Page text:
To our knowledge, this is the first published case of methaemoglobinaemia occurring in a patient with alpha thalassaemia major secondary to haemolysis. Thalassaemia is an inherited condition that results in impaired production of the globin chains within haemoglobin.5 In alpha thalassaemia, mutations in the HBA1 and HBA2 genes cause reduced production of alpha globin chains and, in adults, accumulation of excess beta-like chains. This causes the formation of unstable beta chain tetramers (haemoglobin H) that are susceptible to oxidative injury and leads to increased red blood cell destruction, with the clinical phenotype dependent on the number of affected genes. Alpha thalassaemia major results when all four alpha chain genes are affected. This was once incompatible with life, with most fetuses with this condition born stillborn with hydrops fetalis. However, advances over the last several decades have led to improved treatment.6 Intrauterine transfusions throughout pregnancy can lead to viable pregnancies. In the neonatal period, infants may receive either a bone marrow transplant or be supported with chronic transfusions. Our patient received intrauterine transfusions from early in gestation to delivery, and has been maintained on transfusion exchanges throughout his life.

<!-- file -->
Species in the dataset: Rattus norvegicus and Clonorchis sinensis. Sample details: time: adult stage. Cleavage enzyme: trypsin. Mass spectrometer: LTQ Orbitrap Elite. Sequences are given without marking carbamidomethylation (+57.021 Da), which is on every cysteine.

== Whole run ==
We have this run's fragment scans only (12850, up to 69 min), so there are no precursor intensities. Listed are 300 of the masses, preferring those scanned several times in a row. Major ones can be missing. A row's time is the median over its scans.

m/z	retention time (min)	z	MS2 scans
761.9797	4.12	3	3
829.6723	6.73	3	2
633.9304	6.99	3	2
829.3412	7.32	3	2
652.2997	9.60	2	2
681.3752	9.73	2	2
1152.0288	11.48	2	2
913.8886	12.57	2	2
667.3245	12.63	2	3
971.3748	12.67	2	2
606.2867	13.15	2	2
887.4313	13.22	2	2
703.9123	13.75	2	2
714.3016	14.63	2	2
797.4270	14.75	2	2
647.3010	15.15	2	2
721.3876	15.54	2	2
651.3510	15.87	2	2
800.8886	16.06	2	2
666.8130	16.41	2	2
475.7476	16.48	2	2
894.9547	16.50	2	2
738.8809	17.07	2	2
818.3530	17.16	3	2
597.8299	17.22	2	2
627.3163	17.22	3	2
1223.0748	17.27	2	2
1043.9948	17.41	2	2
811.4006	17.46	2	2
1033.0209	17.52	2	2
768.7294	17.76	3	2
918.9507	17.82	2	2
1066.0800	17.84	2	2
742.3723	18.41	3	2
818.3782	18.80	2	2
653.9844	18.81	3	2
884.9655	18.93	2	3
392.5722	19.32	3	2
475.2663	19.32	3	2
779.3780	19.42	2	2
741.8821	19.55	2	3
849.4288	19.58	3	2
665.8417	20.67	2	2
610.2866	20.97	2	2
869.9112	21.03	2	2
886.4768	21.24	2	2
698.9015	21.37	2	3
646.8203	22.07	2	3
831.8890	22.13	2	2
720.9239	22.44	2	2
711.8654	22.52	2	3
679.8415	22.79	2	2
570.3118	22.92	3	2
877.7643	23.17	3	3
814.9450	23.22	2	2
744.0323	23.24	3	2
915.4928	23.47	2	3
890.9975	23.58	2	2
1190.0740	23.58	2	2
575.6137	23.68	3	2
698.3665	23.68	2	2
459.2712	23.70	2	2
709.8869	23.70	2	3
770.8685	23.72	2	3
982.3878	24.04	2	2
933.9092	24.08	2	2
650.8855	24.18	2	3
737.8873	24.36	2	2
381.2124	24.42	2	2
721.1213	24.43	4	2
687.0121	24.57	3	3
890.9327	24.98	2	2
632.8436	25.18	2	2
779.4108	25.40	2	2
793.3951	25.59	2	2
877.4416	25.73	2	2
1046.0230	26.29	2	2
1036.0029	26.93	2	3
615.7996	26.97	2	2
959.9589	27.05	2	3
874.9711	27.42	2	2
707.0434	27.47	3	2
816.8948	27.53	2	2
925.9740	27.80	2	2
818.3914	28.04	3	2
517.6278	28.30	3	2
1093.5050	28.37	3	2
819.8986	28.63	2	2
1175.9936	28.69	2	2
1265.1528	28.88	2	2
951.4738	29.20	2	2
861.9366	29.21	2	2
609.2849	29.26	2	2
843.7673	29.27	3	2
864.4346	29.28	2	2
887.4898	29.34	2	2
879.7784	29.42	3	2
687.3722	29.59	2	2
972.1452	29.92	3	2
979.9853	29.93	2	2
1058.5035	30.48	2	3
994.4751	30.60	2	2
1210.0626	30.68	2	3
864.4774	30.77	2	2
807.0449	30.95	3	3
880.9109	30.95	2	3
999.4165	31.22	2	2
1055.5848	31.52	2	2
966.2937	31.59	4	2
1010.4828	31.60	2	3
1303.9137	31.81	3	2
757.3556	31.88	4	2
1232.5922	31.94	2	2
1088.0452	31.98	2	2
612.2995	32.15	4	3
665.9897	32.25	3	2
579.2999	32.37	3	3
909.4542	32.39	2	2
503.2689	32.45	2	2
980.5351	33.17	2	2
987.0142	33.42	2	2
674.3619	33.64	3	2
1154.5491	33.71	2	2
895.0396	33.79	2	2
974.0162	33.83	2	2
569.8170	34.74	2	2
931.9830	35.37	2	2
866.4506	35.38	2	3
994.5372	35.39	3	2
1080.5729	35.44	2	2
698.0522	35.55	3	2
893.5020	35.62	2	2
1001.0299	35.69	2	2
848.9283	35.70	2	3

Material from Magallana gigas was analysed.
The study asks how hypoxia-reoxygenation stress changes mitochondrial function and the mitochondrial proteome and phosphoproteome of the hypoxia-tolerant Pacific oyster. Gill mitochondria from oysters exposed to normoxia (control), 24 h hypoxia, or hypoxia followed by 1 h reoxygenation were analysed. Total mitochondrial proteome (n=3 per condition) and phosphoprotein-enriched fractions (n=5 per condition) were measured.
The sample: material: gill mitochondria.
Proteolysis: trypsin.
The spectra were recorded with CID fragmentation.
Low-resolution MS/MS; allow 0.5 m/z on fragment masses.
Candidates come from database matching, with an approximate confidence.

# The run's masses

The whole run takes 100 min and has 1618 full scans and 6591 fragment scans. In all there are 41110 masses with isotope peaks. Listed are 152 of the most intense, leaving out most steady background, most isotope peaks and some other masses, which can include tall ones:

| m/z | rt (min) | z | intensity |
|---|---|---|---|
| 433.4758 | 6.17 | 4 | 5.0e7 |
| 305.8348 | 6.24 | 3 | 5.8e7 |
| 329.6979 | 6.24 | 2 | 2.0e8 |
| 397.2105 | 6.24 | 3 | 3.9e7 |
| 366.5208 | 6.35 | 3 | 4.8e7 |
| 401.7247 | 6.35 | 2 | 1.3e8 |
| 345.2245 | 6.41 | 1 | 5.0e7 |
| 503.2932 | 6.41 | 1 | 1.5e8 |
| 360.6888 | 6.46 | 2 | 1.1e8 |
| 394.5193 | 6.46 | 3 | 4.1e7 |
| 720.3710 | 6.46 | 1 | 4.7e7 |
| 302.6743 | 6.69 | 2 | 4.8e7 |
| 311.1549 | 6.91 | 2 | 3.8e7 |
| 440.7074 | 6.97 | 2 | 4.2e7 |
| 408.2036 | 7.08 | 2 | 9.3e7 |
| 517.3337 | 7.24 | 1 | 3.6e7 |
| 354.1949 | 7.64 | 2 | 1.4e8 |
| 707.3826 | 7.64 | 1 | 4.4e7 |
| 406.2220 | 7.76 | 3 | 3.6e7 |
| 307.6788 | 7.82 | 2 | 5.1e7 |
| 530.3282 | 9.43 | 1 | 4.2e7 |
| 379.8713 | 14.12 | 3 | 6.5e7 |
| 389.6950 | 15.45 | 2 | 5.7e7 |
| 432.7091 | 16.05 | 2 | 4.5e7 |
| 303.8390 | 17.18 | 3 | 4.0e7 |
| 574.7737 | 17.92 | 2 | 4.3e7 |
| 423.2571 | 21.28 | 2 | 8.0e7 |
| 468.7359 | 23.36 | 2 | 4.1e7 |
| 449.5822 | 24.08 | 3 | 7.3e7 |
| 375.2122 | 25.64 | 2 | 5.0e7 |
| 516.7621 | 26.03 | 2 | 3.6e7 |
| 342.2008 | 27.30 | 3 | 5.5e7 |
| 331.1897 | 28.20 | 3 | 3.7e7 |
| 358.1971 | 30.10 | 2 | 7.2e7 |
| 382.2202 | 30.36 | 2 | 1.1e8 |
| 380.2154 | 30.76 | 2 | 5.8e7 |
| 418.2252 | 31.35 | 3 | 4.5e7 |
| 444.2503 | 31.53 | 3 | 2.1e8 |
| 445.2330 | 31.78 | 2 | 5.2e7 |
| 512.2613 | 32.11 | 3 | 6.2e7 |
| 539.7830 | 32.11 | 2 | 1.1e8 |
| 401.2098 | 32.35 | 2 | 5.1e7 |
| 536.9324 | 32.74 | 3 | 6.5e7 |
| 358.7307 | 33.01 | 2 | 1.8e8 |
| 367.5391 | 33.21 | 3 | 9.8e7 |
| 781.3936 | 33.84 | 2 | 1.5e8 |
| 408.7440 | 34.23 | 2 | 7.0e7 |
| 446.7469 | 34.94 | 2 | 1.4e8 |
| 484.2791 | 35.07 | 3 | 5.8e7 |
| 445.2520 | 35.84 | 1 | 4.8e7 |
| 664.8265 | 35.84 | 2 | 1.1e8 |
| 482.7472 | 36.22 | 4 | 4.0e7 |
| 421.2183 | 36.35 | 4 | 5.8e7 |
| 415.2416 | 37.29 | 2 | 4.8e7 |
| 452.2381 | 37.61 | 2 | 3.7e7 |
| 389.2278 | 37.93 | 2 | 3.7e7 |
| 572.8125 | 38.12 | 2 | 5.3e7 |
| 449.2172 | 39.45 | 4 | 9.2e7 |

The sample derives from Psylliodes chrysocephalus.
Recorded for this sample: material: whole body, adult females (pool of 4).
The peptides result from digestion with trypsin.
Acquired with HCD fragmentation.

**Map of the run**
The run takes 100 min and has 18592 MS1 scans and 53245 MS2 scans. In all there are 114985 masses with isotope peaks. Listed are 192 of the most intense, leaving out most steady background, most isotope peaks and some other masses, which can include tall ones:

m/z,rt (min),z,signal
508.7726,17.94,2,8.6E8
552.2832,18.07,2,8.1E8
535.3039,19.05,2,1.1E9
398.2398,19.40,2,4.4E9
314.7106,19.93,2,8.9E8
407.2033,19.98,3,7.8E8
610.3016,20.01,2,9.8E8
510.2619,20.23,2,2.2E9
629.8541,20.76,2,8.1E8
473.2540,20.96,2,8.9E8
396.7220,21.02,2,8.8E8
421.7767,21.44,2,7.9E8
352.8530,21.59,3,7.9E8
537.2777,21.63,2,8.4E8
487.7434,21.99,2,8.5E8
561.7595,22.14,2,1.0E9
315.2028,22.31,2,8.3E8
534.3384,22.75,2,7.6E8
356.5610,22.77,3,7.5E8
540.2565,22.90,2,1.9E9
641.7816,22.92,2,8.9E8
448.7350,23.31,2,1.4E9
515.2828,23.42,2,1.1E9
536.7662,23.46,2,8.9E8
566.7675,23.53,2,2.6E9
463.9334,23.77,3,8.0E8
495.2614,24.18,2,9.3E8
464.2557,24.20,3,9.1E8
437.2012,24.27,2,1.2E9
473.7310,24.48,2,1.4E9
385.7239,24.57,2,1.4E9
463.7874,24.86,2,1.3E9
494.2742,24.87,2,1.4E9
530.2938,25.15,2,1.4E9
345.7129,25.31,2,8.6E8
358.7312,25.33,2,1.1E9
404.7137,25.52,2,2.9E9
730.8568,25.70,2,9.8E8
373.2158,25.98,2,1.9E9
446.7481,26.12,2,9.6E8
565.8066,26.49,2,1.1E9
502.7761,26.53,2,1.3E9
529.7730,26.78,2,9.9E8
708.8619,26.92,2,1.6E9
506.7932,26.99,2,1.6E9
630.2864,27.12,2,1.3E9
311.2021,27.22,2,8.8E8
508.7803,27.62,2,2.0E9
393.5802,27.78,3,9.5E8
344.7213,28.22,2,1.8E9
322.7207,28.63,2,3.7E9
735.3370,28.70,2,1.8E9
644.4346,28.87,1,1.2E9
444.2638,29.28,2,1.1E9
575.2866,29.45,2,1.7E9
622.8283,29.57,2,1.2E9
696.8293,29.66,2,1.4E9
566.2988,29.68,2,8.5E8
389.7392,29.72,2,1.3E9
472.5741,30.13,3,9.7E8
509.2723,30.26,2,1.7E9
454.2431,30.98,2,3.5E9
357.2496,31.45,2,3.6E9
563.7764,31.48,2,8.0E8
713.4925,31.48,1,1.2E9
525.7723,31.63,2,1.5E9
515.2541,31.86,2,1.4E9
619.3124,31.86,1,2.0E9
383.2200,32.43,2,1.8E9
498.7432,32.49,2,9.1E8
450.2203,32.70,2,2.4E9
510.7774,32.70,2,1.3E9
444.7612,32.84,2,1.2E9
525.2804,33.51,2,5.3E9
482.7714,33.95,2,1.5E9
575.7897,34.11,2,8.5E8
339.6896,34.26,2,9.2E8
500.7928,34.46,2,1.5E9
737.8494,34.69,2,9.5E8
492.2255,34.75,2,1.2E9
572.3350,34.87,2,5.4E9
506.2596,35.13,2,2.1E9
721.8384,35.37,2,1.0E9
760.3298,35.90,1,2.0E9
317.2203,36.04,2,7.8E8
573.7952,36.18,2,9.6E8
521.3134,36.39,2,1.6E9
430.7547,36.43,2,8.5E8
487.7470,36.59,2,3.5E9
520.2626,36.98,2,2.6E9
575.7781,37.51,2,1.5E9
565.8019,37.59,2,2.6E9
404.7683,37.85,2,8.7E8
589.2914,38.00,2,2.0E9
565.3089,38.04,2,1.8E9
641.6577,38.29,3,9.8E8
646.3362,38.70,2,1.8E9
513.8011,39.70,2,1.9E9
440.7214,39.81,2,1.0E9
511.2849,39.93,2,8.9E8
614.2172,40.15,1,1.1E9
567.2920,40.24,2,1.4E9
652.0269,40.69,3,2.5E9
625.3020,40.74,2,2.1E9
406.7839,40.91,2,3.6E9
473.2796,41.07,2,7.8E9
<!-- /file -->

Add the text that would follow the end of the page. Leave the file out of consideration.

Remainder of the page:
Our patient’s blood film (figure 1) was morphologically consistent with thalassaemia, asplenia (Howell-Jolly bodies) and markedly increased red cell turnover. Large, strikingly dense haemoglobin precipitates were also apparent. Typically, precipitated haemoglobin from haemolysis is present only in limited proportions and requires a special stain (eg, Cresyl blue) to identify small inclusions of denatured haemoglobin (Heinz bodies) throughout the cell.7 However, due to his alpha thalassaemia major, the majority of the patient’s innate haemoglobin consisted of beta chain tetramers. This, in combination with the unidentified oxidative stress causing methaemoglobinaemia, resulted in significant precipitation of haemoglobin observed on the blood film.